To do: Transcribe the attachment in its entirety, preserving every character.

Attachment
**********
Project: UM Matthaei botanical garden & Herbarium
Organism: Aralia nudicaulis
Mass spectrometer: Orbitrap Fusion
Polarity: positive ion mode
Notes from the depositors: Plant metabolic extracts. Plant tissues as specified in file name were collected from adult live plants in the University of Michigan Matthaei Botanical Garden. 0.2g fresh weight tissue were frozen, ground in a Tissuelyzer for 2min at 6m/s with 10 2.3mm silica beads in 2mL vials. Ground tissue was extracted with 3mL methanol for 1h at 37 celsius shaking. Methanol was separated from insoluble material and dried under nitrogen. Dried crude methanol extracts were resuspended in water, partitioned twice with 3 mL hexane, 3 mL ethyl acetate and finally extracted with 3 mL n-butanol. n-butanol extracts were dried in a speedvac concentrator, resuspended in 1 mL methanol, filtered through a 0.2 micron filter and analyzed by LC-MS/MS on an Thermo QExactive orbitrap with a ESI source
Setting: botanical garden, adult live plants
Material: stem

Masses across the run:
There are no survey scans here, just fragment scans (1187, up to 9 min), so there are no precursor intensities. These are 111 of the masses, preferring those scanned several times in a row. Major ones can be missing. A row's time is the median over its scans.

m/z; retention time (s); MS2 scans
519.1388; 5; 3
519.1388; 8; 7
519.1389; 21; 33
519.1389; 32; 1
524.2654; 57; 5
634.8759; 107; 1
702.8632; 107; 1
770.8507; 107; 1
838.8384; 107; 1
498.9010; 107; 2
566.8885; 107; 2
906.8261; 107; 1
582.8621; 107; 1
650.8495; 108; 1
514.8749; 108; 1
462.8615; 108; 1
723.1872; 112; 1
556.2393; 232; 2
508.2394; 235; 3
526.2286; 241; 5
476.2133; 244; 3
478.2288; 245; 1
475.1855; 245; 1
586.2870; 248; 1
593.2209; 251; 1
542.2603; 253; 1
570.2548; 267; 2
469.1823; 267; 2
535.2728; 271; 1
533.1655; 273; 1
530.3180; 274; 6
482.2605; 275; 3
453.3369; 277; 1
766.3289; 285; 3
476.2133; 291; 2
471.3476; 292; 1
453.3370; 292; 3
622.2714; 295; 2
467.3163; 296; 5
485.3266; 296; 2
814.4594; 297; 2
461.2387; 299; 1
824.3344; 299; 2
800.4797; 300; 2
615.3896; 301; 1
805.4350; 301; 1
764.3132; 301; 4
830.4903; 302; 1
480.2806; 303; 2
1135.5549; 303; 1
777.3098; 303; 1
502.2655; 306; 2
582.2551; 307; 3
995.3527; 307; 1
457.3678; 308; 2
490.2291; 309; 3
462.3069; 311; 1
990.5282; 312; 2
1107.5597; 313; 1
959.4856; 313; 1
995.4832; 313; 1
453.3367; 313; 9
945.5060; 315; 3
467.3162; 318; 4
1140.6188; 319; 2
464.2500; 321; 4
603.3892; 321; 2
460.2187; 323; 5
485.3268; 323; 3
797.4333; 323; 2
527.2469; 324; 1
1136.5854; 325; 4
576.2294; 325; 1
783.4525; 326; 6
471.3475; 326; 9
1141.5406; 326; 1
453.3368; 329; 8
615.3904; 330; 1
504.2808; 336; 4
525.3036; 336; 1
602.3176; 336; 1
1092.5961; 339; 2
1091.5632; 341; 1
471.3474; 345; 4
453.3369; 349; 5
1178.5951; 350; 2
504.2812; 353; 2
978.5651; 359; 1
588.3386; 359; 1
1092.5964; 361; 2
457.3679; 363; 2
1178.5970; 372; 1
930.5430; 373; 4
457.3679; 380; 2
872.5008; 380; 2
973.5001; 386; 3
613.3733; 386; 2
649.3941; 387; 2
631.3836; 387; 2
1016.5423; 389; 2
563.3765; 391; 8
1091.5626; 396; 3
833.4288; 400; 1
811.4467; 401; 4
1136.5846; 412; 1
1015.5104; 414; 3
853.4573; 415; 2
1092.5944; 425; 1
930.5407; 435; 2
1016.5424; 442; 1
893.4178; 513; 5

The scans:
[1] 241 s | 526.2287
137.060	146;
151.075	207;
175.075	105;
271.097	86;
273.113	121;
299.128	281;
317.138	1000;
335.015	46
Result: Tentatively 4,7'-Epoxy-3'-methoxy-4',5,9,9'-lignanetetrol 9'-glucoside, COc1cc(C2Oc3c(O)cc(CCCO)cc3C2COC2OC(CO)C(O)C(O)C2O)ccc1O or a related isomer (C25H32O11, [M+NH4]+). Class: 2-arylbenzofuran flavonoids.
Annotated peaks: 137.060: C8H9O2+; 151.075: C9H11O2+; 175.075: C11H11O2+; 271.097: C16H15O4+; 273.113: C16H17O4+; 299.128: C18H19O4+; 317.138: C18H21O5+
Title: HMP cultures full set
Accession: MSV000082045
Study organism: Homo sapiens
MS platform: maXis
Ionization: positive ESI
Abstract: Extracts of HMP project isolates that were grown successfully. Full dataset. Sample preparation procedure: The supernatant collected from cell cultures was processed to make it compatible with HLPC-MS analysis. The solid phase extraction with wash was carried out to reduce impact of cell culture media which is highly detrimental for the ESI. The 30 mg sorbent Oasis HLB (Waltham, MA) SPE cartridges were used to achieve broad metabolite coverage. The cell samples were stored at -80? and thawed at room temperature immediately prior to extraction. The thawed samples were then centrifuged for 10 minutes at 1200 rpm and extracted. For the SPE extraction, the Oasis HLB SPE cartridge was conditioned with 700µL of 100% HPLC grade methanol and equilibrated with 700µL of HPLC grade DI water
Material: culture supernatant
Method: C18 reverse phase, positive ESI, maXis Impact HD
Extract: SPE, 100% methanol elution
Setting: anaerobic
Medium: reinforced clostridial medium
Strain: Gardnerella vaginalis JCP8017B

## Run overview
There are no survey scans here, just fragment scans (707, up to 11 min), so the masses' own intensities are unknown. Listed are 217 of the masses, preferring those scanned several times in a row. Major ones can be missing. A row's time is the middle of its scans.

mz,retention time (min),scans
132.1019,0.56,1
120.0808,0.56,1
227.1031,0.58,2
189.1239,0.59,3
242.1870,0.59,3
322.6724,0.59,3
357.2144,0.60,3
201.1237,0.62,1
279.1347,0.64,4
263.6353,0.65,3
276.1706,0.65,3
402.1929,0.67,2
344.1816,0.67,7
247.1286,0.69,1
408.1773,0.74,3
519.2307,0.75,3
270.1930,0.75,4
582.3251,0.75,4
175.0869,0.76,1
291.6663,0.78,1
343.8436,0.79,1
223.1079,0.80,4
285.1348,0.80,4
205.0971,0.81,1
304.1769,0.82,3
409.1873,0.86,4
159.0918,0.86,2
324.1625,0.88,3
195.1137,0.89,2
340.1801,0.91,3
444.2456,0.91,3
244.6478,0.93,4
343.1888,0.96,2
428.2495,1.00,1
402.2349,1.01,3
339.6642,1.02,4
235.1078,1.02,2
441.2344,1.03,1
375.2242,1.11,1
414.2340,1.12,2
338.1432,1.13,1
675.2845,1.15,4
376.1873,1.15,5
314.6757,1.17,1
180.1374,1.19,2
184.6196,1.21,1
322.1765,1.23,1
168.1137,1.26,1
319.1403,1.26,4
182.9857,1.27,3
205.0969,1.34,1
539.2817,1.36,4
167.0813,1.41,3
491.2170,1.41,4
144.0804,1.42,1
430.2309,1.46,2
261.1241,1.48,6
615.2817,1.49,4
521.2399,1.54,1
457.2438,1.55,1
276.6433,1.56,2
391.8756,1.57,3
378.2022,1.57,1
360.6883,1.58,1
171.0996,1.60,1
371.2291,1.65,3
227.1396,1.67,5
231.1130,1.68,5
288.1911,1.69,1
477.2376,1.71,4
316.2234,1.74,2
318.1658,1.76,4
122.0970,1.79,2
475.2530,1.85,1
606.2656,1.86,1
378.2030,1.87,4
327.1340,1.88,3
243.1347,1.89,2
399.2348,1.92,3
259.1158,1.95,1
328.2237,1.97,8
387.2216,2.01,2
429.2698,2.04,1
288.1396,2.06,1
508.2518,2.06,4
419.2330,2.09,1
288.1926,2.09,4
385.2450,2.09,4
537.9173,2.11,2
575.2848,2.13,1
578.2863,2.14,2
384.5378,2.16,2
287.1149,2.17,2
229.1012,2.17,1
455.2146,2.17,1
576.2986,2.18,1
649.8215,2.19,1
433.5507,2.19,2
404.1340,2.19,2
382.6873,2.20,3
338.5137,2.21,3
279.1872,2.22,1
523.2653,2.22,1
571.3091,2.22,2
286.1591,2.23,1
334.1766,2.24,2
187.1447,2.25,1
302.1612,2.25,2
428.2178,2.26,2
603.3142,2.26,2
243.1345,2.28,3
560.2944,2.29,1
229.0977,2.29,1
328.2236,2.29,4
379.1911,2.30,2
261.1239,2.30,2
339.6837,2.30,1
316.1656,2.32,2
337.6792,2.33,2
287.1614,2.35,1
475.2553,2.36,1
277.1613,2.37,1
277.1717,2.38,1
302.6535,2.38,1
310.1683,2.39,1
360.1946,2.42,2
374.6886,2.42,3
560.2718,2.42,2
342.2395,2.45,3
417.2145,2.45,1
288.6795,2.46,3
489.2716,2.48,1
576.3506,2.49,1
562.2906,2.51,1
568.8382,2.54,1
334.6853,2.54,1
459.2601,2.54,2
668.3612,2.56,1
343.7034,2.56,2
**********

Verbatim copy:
Project: UM Matthaei botanical garden & Herbarium
Organism: Aralia nudicaulis
Mass spectrometer: Orbitrap Fusion
Polarity: positive ion mode
Notes from the depositors: Plant metabolic extracts. Plant tissues as specified in file name were collected from adult live plants in the University of Michigan Matthaei Botanical Garden. 0.2g fresh weight tissue were frozen, ground in a Tissuelyzer for 2min at 6m/s with 10 2.3mm silica beads in 2mL vials. Ground tissue was extracted with 3mL methanol for 1h at 37 celsius shaking. Methanol was separated from insoluble material and dried under nitrogen. Dried crude methanol extracts were resuspended in water, partitioned twice with 3 mL hexane, 3 mL ethyl acetate and finally extracted with 3 mL n-butanol. n-butanol extracts were dried in a speedvac concentrator, resuspended in 1 mL methanol, filtered through a 0.2 micron filter and analyzed by LC-MS/MS on an Thermo QExactive orbitrap with a ESI source
Setting: botanical garden, adult live plants
Material: stem

Masses across the run:
There are no survey scans here, just fragment scans (1187, up to 9 min), so there are no precursor intensities. These are 111 of the masses, preferring those scanned several times in a row. Major ones can be missing. A row's time is the median over its scans.

m/z; retention time (s); MS2 scans
519.1388; 5; 3
519.1388; 8; 7
519.1389; 21; 33
519.1389; 32; 1
524.2654; 57; 5
634.8759; 107; 1
702.8632; 107; 1
770.8507; 107; 1
838.8384; 107; 1
498.9010; 107; 2
566.8885; 107; 2
906.8261; 107; 1
582.8621; 107; 1
650.8495; 108; 1
514.8749; 108; 1
462.8615; 108; 1
723.1872; 112; 1
556.2393; 232; 2
508.2394; 235; 3
526.2286; 241; 5
476.2133; 244; 3
478.2288; 245; 1
475.1855; 245; 1
586.2870; 248; 1
593.2209; 251; 1
542.2603; 253; 1
570.2548; 267; 2
469.1823; 267; 2
535.2728; 271; 1
533.1655; 273; 1
530.3180; 274; 6
482.2605; 275; 3
453.3369; 277; 1
766.3289; 285; 3
476.2133; 291; 2
471.3476; 292; 1
453.3370; 292; 3
622.2714; 295; 2
467.3163; 296; 5
485.3266; 296; 2
814.4594; 297; 2
461.2387; 299; 1
824.3344; 299; 2
800.4797; 300; 2
615.3896; 301; 1
805.4350; 301; 1
764.3132; 301; 4
830.4903; 302; 1
480.2806; 303; 2
1135.5549; 303; 1
777.3098; 303; 1
502.2655; 306; 2
582.2551; 307; 3
995.3527; 307; 1
457.3678; 308; 2
490.2291; 309; 3
462.3069; 311; 1
990.5282; 312; 2
1107.5597; 313; 1
959.4856; 313; 1
995.4832; 313; 1
453.3367; 313; 9
945.5060; 315; 3
467.3162; 318; 4
1140.6188; 319; 2
464.2500; 321; 4
603.3892; 321; 2
460.2187; 323; 5
485.3268; 323; 3
797.4333; 323; 2
527.2469; 324; 1
1136.5854; 325; 4
576.2294; 325; 1
783.4525; 326; 6
471.3475; 326; 9
1141.5406; 326; 1
453.3368; 329; 8
615.3904; 330; 1
504.2808; 336; 4
525.3036; 336; 1
602.3176; 336; 1
1092.5961; 339; 2
1091.5632; 341; 1
471.3474; 345; 4
453.3369; 349; 5
1178.5951; 350; 2
504.2812; 353; 2
978.5651; 359; 1
588.3386; 359; 1
1092.5964; 361; 2
457.3679; 363; 2
1178.5970; 372; 1
930.5430; 373; 4
457.3679; 380; 2
872.5008; 380; 2
973.5001; 386; 3
613.3733; 386; 2
649.3941; 387; 2
631.3836; 387; 2
1016.5423; 389; 2
563.3765; 391; 8
1091.5626; 396; 3
833.4288; 400; 1
811.4467; 401; 4
1136.5846; 412; 1
1015.5104; 414; 3
853.4573; 415; 2
1092.5944; 425; 1
930.5407; 435; 2
1016.5424; 442; 1
893.4178; 513; 5

The scans:
[1] 241 s | 526.2287
137.060	146;
151.075	207;
175.075	105;
271.097	86;
273.113	121;
299.128	281;
317.138	1000;
335.015	46
Result: Tentatively 4,7'-Epoxy-3'-methoxy-4',5,9,9'-lignanetetrol 9'-glucoside, COc1cc(C2Oc3c(O)cc(CCCO)cc3C2COC2OC(CO)C(O)C(O)C2O)ccc1O or a related isomer (C25H32O11, [M+NH4]+). Class: 2-arylbenzofuran flavonoids.
Annotated peaks: 137.060: C8H9O2+; 151.075: C9H11O2+; 175.075: C11H11O2+; 271.097: C16H15O4+; 273.113: C16H17O4+; 299.128: C18H19O4+; 317.138: C18H21O5+
Title: HMP cultures full set
Accession: MSV000082045
Study organism: Homo sapiens
MS platform: maXis
Ionization: positive ESI
Abstract: Extracts of HMP project isolates that were grown successfully. Full dataset. Sample preparation procedure: The supernatant collected from cell cultures was processed to make it compatible with HLPC-MS analysis. The solid phase extraction with wash was carried out to reduce impact of cell culture media which is highly detrimental for the ESI. The 30 mg sorbent Oasis HLB (Waltham, MA) SPE cartridges were used to achieve broad metabolite coverage. The cell samples were stored at -80? and thawed at room temperature immediately prior to extraction. The thawed samples were then centrifuged for 10 minutes at 1200 rpm and extracted. For the SPE extraction, the Oasis HLB SPE cartridge was conditioned with 700µL of 100% HPLC grade methanol and equilibrated with 700µL of HPLC grade DI water
Material: culture supernatant
Method: C18 reverse phase, positive ESI, maXis Impact HD
Extract: SPE, 100% methanol elution
Setting: anaerobic
Medium: reinforced clostridial medium
Strain: Gardnerella vaginalis JCP8017B

## Run overview
There are no survey scans here, just fragment scans (707, up to 11 min), so the masses' own intensities are unknown. Listed are 217 of the masses, preferring those scanned several times in a row. Major ones can be missing. A row's time is the middle of its scans.

mz,retention time (min),scans
132.1019,0.56,1
120.0808,0.56,1
227.1031,0.58,2
189.1239,0.59,3
242.1870,0.59,3
322.6724,0.59,3
357.2144,0.60,3
201.1237,0.62,1
279.1347,0.64,4
263.6353,0.65,3
276.1706,0.65,3
402.1929,0.67,2
344.1816,0.67,7
247.1286,0.69,1
408.1773,0.74,3
519.2307,0.75,3
270.1930,0.75,4
582.3251,0.75,4
175.0869,0.76,1
291.6663,0.78,1
343.8436,0.79,1
223.1079,0.80,4
285.1348,0.80,4
205.0971,0.81,1
304.1769,0.82,3
409.1873,0.86,4
159.0918,0.86,2
324.1625,0.88,3
195.1137,0.89,2
340.1801,0.91,3
444.2456,0.91,3
244.6478,0.93,4
343.1888,0.96,2
428.2495,1.00,1
402.2349,1.01,3
339.6642,1.02,4
235.1078,1.02,2
441.2344,1.03,1
375.2242,1.11,1
414.2340,1.12,2
338.1432,1.13,1
675.2845,1.15,4
376.1873,1.15,5
314.6757,1.17,1
180.1374,1.19,2
184.6196,1.21,1
322.1765,1.23,1
168.1137,1.26,1
319.1403,1.26,4
182.9857,1.27,3
205.0969,1.34,1
539.2817,1.36,4
167.0813,1.41,3
491.2170,1.41,4
144.0804,1.42,1
430.2309,1.46,2
261.1241,1.48,6
615.2817,1.49,4
521.2399,1.54,1
457.2438,1.55,1
276.6433,1.56,2
391.8756,1.57,3
378.2022,1.57,1
360.6883,1.58,1
171.0996,1.60,1
371.2291,1.65,3
227.1396,1.67,5
231.1130,1.68,5
288.1911,1.69,1
477.2376,1.71,4
316.2234,1.74,2
318.1658,1.76,4
122.0970,1.79,2
475.2530,1.85,1
606.2656,1.86,1
378.2030,1.87,4
327.1340,1.88,3
243.1347,1.89,2
399.2348,1.92,3
259.1158,1.95,1
328.2237,1.97,8
387.2216,2.01,2
429.2698,2.04,1
288.1396,2.06,1
508.2518,2.06,4
419.2330,2.09,1
288.1926,2.09,4
385.2450,2.09,4
537.9173,2.11,2
575.2848,2.13,1
578.2863,2.14,2
384.5378,2.16,2
287.1149,2.17,2
229.1012,2.17,1
455.2146,2.17,1
576.2986,2.18,1
649.8215,2.19,1
433.5507,2.19,2
404.1340,2.19,2
382.6873,2.20,3
338.5137,2.21,3
279.1872,2.22,1
523.2653,2.22,1
571.3091,2.22,2
286.1591,2.23,1
334.1766,2.24,2
187.1447,2.25,1
302.1612,2.25,2
428.2178,2.26,2
603.3142,2.26,2
243.1345,2.28,3
560.2944,2.29,1
229.0977,2.29,1
328.2236,2.29,4
379.1911,2.30,2
261.1239,2.30,2
339.6837,2.30,1
316.1656,2.32,2
337.6792,2.33,2
287.1614,2.35,1
475.2553,2.36,1
277.1613,2.37,1
277.1717,2.38,1
302.6535,2.38,1
310.1683,2.39,1
360.1946,2.42,2
374.6886,2.42,3
560.2718,2.42,2
342.2395,2.45,3
417.2145,2.45,1
288.6795,2.46,3
489.2716,2.48,1
576.3506,2.49,1
562.2906,2.51,1
568.8382,2.54,1
334.6853,2.54,1
459.2601,2.54,2
668.3612,2.56,1
343.7034,2.56,2